If you are into coin collecting, surely you have heard of proof coin sets. When talking about United States proof sets, in particular, you should know that some of them are highly valuable. However, for a proof set to fetch its absolute top price, it needs to fulfill certain conditions. It needs to be:
- Housed in its original U.S. Mint packaging
- Available with all original documents and COA (Certificates of Authenticity)
- Completely free from any damage
- Also needs to have never been circulated
Nowadays, getting your hands on United States proof coins and sets is as easy as ordering them directly from the website of The United States Mint.
History Of United States Proof Coin Sets
Historically speaking, proof coins have been in production at the United States Mint since the early 1800s. Sold to coin collectors at the U.S. Mint offices in Philadelphia, these early specimens had a special finish on the surface of the coin. They were manufactured with the utmost care.
However, a Proof counterpart for every coin produced for circulation does not exist. As time progressed, coin collectors had started to request one proof coin for every single type of coin that was being minted. Eventually, in 1936, sets of every coin minted were beginning to be assembled by the United States Mint. These sets were then sold to collectors directly.
As time went on, commemorative coins were also manufactured by the Mint. However, most of these commemorative coins were produced in proof and business strike finishes. Thanks to this, collectors were able to get their hands on a variety of sets that combined differed denominations or finishes of commemorative coins.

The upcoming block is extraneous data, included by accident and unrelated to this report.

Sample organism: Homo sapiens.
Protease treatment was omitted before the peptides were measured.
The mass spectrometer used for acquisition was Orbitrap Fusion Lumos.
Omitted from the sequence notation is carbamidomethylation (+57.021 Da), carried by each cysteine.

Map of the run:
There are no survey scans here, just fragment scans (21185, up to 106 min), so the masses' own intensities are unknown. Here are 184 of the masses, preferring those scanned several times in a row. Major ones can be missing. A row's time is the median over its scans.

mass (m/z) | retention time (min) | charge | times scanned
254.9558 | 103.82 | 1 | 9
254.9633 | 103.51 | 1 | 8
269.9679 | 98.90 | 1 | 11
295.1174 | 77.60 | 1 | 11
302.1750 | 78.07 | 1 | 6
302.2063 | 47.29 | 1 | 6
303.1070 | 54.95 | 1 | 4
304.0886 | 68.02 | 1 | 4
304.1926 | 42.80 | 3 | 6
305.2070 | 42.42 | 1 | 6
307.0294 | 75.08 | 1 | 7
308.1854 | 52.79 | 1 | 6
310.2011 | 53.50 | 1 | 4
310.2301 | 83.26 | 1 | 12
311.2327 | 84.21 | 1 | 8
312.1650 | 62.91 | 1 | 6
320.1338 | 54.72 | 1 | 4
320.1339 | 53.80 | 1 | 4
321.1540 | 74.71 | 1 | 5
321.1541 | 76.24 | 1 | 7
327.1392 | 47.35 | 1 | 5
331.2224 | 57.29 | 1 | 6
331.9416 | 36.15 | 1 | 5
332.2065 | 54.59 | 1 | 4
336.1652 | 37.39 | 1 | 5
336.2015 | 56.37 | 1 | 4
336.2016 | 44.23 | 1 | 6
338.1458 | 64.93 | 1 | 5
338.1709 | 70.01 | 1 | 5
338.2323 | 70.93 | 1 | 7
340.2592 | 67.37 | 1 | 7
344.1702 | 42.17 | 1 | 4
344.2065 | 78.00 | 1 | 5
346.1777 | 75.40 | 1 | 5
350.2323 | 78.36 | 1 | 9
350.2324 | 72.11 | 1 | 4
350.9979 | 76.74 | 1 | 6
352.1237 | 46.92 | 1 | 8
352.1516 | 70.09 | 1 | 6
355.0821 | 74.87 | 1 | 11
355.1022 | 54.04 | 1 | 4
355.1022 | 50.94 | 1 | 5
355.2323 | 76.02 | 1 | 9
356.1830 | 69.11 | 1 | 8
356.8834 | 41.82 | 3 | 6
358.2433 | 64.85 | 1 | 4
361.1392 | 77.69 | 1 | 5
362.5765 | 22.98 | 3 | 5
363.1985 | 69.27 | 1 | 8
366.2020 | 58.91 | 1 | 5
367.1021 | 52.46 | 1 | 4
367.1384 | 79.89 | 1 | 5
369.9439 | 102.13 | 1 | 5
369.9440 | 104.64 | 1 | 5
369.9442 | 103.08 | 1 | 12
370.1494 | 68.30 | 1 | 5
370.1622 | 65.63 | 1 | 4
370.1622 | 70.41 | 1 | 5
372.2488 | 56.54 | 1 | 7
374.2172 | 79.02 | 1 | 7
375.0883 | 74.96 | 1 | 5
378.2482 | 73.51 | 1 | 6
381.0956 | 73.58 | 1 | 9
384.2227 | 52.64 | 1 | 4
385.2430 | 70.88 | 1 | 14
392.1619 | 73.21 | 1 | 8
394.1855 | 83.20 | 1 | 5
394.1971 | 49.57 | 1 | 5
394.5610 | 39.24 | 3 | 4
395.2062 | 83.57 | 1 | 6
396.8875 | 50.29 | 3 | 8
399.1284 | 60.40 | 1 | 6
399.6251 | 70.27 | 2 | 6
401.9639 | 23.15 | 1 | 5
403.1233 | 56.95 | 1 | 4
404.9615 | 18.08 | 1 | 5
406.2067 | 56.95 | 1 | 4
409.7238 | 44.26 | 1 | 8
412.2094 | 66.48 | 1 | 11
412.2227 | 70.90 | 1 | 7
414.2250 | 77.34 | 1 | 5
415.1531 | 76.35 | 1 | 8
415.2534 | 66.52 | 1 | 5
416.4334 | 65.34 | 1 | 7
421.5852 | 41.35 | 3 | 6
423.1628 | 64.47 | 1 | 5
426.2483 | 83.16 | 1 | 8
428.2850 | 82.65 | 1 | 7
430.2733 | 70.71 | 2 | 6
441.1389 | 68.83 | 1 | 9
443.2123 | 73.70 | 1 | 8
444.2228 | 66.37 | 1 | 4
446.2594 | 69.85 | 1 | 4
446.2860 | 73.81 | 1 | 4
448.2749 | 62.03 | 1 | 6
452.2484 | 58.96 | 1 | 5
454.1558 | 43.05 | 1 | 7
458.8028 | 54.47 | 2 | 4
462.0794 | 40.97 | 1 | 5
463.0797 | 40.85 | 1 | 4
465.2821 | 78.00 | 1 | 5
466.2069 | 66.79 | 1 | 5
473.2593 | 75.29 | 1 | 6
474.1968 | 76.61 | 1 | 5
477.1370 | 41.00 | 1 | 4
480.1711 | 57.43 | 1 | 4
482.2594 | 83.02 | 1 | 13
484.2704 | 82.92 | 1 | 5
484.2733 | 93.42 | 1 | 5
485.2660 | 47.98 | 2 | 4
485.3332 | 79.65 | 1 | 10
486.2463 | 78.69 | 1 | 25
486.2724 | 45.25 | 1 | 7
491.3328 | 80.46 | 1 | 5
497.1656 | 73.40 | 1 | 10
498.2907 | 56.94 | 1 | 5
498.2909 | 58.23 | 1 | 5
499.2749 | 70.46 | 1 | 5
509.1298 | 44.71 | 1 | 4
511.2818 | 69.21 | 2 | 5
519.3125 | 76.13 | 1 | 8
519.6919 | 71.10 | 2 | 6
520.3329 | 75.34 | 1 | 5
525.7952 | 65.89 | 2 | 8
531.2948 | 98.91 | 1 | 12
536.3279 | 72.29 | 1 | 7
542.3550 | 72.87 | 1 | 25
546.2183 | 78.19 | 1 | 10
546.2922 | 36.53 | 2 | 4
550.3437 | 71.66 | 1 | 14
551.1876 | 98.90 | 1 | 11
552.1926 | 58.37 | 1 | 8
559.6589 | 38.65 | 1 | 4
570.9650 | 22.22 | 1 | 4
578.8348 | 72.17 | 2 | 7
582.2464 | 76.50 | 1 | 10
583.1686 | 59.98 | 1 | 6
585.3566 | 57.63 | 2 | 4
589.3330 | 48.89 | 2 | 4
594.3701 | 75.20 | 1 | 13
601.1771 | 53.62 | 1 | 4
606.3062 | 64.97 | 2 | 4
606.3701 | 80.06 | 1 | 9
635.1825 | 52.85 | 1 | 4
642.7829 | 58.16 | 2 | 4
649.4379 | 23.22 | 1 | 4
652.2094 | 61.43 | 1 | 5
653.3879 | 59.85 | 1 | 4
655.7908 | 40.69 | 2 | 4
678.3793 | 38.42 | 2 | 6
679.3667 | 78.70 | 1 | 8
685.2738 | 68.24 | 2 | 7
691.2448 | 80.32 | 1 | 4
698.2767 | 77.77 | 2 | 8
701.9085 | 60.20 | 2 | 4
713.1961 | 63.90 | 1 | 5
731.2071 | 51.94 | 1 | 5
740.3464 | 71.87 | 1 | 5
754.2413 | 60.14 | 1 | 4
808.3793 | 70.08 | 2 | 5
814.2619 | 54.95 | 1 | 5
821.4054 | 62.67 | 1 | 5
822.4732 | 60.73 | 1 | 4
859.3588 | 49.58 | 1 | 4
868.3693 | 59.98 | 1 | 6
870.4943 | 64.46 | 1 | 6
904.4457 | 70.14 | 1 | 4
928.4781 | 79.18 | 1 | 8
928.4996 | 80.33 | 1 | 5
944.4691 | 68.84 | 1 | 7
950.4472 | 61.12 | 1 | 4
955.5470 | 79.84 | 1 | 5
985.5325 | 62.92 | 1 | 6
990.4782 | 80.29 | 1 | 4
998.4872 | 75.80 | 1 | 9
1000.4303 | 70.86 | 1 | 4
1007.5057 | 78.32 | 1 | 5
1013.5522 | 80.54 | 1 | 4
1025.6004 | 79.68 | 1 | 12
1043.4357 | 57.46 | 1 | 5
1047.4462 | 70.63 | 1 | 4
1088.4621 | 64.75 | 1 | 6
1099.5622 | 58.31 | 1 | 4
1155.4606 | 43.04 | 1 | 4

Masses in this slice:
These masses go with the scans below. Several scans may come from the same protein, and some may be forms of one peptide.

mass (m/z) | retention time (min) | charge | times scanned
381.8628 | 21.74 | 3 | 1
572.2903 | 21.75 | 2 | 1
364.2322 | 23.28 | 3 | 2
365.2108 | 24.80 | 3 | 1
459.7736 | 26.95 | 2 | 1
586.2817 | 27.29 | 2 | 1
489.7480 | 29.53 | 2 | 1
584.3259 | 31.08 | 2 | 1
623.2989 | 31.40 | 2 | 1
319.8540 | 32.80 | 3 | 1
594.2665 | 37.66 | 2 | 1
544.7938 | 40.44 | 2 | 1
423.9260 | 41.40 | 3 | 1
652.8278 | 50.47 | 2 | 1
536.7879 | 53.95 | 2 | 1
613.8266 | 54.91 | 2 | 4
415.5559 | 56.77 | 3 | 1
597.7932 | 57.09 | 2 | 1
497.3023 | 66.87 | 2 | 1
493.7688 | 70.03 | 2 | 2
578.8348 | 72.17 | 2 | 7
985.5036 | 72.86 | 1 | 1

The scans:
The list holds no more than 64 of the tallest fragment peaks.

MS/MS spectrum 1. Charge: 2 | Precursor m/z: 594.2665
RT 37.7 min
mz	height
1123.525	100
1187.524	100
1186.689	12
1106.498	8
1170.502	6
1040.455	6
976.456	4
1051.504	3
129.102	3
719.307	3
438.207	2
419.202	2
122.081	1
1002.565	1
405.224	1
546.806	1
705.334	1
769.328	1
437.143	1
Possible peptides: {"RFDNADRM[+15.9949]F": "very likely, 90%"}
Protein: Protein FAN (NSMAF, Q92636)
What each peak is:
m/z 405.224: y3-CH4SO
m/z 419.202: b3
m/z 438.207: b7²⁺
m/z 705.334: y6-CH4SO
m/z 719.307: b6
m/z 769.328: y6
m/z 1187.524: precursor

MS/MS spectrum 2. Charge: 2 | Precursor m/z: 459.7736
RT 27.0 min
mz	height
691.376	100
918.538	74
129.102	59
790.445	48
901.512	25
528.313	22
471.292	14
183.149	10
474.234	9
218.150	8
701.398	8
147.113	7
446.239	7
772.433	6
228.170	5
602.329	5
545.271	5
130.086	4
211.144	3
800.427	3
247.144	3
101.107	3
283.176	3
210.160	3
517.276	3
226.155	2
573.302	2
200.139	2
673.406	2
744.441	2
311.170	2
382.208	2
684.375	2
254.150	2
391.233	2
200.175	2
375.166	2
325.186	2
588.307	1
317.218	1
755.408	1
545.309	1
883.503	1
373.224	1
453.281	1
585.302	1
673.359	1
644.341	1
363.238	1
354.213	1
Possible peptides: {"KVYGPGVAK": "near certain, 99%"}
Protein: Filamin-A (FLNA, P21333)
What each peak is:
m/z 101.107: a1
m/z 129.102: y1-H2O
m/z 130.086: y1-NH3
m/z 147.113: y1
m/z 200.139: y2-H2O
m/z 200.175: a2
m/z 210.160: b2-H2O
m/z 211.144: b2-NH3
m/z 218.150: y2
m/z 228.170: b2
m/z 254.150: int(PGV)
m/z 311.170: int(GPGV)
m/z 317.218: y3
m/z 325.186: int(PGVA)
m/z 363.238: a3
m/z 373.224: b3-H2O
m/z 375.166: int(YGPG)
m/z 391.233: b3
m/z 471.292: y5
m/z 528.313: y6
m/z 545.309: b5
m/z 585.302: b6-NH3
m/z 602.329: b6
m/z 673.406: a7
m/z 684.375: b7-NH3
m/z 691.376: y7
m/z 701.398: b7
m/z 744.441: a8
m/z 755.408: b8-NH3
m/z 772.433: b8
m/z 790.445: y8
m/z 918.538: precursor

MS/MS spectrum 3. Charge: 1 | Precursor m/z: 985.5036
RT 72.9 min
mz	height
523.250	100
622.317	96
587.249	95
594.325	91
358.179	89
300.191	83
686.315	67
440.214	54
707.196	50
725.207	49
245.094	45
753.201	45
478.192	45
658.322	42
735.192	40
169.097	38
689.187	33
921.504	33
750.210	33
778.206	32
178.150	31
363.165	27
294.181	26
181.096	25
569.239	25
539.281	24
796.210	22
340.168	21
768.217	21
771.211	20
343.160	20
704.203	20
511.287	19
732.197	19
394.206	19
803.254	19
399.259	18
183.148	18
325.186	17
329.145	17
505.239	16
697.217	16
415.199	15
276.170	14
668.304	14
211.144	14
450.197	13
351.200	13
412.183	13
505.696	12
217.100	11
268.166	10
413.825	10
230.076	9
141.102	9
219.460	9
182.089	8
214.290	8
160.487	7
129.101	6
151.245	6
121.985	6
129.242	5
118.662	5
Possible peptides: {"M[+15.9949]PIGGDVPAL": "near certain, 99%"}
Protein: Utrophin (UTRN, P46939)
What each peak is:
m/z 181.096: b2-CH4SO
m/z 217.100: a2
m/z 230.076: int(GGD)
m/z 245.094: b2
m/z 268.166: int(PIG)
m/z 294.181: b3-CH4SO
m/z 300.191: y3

Particularly Valuable Proof Sets
Compared to common ones, there are a number of United States proof sets that are worth considerably more in any given condition. Because of that fact, these coins are frequently altered from common coins and counterfeit. If you happen to have one or more of these coins in your possession, don’t act rashly. It is crucial that you have them authenticated by a third party grading service or reputable coin dealer like Colonial Acres before you start celebrating early retirement. These coin sets include:
- 1990-S No S Lincoln cent ( the Lincoln penny is missing the mint mark “S” below the date on the obverse)
- 1981-S Clear S (all mint marks on all coins have a flat and very clear mintmark)
- 1971-S No S Jefferson 5-cent (on the obverse, the Jefferson nickel is missing the mint mark “S”)
- All proof sets dated between 1936 and 1951
If you are eager to know more about proof sets and rare coin specimens alike, visit Colonial Acres Coins. With a long and successful history in professional numismatics, the company is more than happy to help you with coin appraisals and trading in all kinds of coin collections.